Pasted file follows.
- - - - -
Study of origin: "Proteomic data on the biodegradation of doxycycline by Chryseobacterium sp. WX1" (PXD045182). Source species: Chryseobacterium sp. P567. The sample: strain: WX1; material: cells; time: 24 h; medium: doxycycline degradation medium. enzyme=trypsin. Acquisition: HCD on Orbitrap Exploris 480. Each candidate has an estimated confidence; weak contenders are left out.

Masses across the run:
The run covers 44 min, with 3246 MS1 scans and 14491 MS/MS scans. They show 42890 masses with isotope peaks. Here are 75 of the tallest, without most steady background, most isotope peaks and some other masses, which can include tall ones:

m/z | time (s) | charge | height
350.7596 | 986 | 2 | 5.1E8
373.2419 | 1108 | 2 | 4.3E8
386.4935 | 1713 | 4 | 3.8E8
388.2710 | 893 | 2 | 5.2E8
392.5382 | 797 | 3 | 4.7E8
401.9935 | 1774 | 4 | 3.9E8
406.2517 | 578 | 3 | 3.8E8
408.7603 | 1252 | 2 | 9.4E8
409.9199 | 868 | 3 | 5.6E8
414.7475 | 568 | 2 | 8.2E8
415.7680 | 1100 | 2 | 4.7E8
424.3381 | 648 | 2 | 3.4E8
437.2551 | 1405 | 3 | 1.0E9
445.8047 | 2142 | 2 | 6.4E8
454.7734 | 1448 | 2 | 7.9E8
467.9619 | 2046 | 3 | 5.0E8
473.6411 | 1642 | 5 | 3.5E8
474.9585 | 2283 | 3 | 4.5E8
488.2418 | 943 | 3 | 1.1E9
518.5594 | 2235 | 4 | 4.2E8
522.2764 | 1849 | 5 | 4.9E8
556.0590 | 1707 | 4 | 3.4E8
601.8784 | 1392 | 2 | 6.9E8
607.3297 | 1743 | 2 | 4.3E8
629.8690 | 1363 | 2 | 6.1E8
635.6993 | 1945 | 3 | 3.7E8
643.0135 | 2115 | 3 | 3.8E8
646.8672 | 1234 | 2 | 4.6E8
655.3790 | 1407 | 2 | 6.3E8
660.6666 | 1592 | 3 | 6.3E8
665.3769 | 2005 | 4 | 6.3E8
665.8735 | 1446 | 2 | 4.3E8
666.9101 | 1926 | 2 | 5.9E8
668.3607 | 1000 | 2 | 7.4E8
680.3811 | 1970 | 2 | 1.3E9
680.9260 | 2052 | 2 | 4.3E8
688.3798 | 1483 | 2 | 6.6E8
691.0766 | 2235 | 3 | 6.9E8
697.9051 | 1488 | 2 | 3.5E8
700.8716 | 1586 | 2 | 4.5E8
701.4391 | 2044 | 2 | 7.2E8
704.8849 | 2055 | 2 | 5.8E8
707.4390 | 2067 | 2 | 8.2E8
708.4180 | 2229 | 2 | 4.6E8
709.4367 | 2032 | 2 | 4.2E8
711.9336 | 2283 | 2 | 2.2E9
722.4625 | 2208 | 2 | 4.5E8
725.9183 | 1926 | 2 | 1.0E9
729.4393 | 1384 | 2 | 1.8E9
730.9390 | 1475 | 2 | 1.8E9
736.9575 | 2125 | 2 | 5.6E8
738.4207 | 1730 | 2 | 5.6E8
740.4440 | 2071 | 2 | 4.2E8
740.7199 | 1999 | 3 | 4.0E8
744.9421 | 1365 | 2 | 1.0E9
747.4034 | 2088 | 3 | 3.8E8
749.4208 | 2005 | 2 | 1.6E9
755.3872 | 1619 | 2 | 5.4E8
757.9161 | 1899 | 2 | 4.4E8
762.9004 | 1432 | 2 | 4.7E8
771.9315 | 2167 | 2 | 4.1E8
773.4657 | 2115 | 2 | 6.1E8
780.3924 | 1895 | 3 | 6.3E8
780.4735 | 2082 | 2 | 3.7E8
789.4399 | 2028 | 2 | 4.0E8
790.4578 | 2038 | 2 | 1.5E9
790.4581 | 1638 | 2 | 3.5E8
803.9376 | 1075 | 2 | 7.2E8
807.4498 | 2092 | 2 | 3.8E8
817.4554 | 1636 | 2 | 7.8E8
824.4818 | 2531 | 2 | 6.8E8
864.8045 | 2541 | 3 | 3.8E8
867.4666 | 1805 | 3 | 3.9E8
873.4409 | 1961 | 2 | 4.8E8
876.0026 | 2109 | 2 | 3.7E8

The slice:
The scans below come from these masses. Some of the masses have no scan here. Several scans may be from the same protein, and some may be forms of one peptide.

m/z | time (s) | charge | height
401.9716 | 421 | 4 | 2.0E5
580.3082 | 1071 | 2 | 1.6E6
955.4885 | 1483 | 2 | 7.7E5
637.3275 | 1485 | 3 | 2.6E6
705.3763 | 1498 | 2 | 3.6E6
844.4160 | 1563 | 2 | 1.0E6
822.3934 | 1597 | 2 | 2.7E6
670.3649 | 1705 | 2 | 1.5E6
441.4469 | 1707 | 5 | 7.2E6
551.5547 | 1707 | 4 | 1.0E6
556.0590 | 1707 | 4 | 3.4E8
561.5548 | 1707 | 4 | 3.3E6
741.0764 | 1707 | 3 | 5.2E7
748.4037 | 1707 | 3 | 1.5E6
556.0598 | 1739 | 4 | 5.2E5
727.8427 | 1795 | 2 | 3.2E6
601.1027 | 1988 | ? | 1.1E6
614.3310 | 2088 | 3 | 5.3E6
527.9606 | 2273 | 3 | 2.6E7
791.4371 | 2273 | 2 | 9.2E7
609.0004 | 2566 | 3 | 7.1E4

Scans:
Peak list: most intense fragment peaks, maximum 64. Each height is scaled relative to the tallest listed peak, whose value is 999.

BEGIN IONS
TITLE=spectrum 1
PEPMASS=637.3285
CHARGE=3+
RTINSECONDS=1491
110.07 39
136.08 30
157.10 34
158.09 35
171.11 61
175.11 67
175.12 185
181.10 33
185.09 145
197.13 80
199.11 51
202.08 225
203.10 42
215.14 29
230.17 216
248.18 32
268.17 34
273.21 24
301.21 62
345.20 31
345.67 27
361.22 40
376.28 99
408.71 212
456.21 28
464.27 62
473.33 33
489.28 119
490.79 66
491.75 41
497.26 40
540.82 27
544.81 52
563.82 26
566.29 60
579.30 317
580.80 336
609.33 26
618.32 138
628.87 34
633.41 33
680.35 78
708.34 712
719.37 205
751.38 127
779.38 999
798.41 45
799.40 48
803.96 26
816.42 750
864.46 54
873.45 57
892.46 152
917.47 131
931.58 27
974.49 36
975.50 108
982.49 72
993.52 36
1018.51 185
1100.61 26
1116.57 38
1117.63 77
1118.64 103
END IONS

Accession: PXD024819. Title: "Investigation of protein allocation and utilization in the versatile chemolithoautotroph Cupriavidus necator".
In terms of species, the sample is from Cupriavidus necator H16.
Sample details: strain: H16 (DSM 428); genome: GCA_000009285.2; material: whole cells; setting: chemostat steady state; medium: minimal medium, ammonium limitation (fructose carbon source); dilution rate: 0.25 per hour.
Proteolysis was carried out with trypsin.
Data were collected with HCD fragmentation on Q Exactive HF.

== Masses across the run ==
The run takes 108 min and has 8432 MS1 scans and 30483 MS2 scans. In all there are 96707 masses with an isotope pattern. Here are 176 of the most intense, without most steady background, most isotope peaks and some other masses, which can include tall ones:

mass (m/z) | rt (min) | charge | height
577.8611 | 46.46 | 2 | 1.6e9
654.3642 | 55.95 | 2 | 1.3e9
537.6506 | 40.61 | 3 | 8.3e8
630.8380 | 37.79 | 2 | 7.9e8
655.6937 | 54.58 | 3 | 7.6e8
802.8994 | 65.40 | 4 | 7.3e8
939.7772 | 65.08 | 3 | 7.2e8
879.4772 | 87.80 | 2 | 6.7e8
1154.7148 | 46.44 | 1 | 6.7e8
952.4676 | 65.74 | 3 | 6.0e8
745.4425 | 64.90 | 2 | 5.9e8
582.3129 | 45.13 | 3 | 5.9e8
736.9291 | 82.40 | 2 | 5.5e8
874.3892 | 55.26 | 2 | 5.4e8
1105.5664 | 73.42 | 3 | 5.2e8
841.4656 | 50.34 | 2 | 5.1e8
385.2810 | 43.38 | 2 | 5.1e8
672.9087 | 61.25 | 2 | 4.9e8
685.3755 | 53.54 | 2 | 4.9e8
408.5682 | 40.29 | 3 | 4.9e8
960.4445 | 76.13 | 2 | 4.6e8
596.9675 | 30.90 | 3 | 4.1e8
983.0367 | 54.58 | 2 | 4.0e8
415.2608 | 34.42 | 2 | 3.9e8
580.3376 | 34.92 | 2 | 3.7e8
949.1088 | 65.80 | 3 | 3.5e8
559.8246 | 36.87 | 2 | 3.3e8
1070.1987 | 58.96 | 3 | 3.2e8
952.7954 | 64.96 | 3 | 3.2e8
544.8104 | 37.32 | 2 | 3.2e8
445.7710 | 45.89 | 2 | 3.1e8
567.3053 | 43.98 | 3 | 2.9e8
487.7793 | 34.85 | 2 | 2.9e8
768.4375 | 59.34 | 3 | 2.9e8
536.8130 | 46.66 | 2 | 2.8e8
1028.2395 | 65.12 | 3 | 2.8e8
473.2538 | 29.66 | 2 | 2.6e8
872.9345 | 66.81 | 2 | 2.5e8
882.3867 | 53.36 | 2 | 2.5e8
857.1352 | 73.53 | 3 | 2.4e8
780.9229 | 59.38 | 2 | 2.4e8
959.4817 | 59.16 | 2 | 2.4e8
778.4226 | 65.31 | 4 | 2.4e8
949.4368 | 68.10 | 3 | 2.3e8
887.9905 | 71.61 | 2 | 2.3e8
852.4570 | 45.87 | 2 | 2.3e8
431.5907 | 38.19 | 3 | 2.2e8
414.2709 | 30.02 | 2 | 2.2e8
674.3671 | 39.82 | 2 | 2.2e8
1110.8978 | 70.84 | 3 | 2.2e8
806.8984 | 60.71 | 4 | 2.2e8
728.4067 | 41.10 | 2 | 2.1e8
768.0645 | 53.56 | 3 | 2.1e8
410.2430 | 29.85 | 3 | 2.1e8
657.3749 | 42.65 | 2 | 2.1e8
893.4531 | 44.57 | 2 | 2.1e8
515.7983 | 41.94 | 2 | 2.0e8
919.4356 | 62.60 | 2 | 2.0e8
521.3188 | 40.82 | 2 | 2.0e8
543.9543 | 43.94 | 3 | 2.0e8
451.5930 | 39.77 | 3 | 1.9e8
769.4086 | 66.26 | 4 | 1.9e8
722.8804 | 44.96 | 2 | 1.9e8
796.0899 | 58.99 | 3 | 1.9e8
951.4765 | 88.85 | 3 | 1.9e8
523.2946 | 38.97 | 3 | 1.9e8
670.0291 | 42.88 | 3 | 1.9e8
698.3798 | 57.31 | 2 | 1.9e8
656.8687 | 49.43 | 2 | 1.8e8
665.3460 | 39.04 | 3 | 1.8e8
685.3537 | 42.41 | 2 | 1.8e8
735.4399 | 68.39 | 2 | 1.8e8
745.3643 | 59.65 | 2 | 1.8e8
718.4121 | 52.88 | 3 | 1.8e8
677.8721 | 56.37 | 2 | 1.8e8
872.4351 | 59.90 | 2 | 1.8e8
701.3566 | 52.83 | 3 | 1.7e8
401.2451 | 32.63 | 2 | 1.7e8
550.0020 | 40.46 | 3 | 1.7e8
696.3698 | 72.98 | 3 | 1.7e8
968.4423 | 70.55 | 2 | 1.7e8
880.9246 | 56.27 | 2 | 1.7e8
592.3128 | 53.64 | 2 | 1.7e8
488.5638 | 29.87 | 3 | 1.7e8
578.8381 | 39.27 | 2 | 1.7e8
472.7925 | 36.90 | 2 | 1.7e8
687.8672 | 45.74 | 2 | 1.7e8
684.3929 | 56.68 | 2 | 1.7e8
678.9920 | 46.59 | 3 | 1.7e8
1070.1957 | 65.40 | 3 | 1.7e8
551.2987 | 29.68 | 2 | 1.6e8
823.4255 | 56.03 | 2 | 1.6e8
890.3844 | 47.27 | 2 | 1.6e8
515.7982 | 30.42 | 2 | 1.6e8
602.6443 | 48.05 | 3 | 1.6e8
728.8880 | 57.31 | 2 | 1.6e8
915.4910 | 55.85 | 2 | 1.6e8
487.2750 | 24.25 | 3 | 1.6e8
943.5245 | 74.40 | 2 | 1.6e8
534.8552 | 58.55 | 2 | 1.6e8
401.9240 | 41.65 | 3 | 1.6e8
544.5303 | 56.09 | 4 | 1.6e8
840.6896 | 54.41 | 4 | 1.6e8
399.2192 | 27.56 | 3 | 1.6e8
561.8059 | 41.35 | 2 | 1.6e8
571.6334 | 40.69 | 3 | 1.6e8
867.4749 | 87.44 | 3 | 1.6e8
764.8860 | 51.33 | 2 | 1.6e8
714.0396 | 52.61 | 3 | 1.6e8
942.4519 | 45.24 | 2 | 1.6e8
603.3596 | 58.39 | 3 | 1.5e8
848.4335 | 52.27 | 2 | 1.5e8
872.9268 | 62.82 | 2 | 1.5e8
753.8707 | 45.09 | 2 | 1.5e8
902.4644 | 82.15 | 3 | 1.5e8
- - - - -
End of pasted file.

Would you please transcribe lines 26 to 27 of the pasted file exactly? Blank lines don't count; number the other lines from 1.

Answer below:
556.0590 | 1707 | 4 | 3.4E8
601.8784 | 1392 | 2 | 6.9E8